John Cameron's personal blog

Serious discussion about your financial position now - and in the future.

On Dividends, Compounding, and Time Periods.

Einstein reportedly said he regarded compound interest as the eighth wonder of the world.

Some facts and figures that I recently saw in The Financial Times, well illustrate why he might have said that. 

First, let’s look at some of the figures, then turn to what they might mean for Mum and Dad investors.

According to the data, $1 invested in the US stockmarket in January 1930 (as measured by the S&P 500), would have grown to $95 at the end of 2015, with no reinvestment. But, if dividends were reinvested, the end figure grows to $2,796. That’s right, $95 without reinvestment, versus $2,796 with reinvestment. Another way to look at it is the end result is 29 times greater if dividends are reinvested.

But hang on, I hear you say, that is a period of 85 years, and who invests for that long? Good point, but hang in there while I dig a bit deeper.

Over 10 years to the end of 2015, An investment in the S&P 500 would have grown by 106% without reinvestment, but by 185% with reinvestment. Over 5 years, the results are 44% and 69%, and over 3 years they are 25%and 37%.

However, one of the most revealing statistics is the extreme variation over different time periods.

Over the entire period from 1926 until 2015, dividends accounted for 33% of the total return. But in different decades, the contribution of dividends varied greatly – from a maximum of 53% of total return in the 1940’s, to only 14% in the 1990’s.


What can we learn from this? Different people will probably find different lessons, but for my part these are some of the main takeaways:

1. Compounding works. Reinvesting dividends has the effect that the reinvested dividends also earn dividends, in addition to the invested capital. This is at the heart of compounding, but less obvious is the extent to which it builds up over time, and the effect is greater the longer the time period. Just look at the 85-year result, $2,796 with reinvestment, compared with $95 without reinvestment.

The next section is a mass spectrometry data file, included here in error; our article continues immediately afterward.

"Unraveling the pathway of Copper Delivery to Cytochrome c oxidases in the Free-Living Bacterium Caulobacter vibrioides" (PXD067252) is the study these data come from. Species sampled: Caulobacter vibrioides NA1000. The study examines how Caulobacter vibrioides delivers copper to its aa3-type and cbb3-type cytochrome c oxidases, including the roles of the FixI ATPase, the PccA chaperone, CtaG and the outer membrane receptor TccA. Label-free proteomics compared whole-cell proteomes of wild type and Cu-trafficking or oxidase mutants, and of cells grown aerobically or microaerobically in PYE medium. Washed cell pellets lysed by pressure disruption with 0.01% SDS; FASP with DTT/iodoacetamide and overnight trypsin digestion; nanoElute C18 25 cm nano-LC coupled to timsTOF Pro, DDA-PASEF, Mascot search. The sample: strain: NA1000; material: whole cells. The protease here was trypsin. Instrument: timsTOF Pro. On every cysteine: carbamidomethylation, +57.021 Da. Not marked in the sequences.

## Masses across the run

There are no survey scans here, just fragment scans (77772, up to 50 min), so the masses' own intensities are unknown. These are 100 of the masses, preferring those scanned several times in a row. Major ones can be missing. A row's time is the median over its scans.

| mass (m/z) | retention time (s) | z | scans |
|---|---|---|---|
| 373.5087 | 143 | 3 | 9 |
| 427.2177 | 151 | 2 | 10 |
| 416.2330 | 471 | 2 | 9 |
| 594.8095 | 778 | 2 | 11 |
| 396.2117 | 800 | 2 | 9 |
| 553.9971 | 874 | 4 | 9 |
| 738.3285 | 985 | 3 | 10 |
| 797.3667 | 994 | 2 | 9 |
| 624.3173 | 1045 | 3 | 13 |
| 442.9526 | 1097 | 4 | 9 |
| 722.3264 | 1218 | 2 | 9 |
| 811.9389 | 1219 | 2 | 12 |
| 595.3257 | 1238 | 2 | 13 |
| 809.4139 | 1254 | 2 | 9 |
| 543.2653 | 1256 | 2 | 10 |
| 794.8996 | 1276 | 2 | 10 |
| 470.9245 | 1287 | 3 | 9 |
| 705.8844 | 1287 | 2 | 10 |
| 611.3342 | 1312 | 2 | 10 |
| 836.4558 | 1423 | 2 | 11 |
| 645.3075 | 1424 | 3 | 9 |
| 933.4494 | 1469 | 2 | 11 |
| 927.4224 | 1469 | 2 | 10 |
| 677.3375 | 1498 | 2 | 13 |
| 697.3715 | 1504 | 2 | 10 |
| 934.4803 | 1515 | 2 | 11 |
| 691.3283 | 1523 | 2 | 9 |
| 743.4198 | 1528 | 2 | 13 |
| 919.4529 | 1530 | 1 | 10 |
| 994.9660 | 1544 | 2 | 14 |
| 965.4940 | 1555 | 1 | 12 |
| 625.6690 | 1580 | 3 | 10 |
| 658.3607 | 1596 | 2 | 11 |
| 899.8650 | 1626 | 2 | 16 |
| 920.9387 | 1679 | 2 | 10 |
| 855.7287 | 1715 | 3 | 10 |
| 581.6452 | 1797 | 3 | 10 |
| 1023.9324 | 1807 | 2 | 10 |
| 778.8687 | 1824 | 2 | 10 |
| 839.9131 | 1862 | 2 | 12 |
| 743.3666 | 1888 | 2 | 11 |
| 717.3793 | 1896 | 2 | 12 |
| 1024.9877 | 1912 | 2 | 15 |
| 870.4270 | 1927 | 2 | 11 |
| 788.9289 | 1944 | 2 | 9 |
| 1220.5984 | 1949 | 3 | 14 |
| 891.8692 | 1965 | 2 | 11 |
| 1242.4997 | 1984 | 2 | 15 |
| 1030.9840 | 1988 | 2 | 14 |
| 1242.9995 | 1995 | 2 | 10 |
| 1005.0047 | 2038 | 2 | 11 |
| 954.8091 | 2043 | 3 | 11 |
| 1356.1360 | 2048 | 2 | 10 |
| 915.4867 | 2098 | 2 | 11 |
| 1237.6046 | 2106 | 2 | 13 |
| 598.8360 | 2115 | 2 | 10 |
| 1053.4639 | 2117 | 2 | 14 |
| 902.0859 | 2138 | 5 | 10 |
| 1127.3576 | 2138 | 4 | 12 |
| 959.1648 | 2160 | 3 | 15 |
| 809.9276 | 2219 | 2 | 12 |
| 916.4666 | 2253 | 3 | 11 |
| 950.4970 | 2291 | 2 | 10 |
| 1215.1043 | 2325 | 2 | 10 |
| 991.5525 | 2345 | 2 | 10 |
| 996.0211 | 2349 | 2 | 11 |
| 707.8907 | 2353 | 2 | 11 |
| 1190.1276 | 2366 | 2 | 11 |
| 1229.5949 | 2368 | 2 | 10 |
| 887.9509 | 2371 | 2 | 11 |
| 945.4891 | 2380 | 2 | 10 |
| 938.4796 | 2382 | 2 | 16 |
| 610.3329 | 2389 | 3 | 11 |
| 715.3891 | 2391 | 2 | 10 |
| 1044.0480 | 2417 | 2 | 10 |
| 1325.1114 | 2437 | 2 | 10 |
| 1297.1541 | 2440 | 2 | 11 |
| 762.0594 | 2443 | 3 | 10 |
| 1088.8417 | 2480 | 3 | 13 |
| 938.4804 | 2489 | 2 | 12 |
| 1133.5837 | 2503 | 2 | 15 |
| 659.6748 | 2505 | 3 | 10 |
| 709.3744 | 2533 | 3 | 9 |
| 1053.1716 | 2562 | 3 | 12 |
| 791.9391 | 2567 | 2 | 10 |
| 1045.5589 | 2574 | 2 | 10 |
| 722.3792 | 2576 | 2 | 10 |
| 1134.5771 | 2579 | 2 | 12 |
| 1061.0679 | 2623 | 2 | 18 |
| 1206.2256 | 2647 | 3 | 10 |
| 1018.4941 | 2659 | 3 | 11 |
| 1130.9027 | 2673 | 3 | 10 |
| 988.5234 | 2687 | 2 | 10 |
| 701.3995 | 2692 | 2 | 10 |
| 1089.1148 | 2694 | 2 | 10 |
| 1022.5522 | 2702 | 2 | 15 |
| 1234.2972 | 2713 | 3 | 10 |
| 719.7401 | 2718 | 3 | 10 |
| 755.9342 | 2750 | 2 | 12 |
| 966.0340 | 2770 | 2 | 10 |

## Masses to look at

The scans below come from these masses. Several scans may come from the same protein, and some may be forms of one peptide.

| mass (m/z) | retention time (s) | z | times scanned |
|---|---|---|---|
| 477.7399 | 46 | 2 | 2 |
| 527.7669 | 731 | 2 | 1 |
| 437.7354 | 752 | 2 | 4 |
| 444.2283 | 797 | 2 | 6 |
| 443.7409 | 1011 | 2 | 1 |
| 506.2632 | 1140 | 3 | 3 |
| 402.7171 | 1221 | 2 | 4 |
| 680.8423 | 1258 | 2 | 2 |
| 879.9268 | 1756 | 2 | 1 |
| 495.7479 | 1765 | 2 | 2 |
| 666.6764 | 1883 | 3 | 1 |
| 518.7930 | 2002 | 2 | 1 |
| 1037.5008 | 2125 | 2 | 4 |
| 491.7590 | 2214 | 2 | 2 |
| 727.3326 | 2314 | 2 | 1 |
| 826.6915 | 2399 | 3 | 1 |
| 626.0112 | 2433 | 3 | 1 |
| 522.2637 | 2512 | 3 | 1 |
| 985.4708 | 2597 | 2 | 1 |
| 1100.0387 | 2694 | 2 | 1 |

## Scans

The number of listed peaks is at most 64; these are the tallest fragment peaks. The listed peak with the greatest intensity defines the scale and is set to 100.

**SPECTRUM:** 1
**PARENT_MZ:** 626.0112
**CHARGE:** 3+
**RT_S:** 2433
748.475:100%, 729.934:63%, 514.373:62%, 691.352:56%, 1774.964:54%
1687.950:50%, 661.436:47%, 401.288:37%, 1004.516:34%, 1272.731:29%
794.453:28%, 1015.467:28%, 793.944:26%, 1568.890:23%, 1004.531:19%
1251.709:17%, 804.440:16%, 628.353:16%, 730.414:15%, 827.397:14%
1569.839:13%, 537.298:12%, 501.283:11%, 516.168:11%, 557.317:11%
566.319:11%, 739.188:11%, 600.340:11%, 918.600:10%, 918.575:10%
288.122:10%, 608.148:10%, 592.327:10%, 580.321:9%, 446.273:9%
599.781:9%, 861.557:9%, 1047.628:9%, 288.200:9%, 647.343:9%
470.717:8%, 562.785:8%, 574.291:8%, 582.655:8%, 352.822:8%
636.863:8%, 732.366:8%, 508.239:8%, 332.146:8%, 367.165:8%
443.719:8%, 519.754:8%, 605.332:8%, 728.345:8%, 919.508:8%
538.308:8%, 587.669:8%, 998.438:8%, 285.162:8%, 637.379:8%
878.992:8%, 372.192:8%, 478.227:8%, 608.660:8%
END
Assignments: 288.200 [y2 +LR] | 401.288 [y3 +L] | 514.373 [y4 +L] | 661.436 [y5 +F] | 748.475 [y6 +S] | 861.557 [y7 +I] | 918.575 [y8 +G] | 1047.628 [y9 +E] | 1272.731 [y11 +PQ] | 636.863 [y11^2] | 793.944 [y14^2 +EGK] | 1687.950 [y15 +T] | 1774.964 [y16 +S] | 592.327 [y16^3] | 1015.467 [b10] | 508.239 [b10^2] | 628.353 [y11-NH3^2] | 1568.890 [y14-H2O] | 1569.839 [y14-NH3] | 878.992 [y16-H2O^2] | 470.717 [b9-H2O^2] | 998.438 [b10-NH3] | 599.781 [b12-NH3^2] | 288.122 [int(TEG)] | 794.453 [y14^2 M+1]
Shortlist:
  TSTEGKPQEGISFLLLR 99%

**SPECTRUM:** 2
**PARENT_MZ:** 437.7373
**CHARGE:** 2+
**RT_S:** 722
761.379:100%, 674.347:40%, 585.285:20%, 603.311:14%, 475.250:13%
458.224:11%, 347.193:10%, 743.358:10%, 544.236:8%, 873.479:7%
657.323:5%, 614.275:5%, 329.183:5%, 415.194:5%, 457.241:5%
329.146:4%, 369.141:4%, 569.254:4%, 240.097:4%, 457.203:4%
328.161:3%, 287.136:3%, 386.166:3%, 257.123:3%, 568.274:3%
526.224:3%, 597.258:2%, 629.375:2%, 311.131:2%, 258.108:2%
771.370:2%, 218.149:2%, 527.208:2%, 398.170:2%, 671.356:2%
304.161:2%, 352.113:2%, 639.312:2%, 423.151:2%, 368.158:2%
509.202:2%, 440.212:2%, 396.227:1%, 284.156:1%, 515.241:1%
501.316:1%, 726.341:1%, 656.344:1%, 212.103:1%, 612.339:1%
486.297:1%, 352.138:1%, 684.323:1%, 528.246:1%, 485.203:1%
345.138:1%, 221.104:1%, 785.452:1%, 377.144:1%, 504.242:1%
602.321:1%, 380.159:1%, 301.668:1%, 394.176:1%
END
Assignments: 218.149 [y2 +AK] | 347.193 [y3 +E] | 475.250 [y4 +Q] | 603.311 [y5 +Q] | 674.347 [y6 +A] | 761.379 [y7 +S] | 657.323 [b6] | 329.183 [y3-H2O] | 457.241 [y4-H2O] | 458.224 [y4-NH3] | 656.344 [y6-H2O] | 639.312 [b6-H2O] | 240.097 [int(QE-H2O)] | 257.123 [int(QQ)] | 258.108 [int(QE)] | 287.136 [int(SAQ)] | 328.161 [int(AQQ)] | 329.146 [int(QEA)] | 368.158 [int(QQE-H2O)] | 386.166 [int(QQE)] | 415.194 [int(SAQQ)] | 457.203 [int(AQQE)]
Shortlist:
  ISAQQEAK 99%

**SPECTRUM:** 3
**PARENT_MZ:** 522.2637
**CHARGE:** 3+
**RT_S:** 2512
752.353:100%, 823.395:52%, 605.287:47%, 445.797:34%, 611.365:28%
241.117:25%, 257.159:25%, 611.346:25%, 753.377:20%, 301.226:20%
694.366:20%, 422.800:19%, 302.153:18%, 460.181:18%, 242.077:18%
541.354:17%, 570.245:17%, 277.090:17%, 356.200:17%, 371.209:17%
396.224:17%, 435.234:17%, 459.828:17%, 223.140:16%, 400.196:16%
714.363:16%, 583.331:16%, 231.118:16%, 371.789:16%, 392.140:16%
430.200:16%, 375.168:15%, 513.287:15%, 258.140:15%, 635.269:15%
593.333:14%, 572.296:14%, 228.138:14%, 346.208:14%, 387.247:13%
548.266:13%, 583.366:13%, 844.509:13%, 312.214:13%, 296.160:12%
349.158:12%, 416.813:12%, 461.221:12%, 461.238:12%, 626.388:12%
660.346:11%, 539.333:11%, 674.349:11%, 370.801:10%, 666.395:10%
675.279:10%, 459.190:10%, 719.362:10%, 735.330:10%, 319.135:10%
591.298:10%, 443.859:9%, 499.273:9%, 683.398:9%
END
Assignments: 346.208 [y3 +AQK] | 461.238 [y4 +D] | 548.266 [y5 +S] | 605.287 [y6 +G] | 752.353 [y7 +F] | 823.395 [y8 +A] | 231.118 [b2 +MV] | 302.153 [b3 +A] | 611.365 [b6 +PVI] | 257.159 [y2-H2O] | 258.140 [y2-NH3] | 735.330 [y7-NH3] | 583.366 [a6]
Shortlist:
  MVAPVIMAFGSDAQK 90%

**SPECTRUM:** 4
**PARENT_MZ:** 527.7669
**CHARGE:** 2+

2. “The Times You Live In” matter. During the 1990’s, reinvestment added little (14% of total return), but in the 1940’s it added a lot, with 53% of total return. Likewise for the 1950’s, with 50% of total return.

3. Your individual time horizon matters. If you have a long term timeframe (eg you are saving money for retirement, which is decades away), the stronger is the case for reinvesting. However, if you are retired and dependent on cashflow, then reinvestment may not be such a good idea. Dividends can make a big contribution to your income needs.

4. What about Australia. The data is American, but I suspect the effect of dividends would be even greater here. Australian dividend rates are high, and research by The London Business school has identified Australia as one of the best performing stockmarkets in the world. Also, Australia has dividend imputation, whereby resident taxpayers can recoup tax paid by the companies. 


There are no “cure-alls” and no “one-size-fits-all” approach. However, dividends are worth consideration in most situations. 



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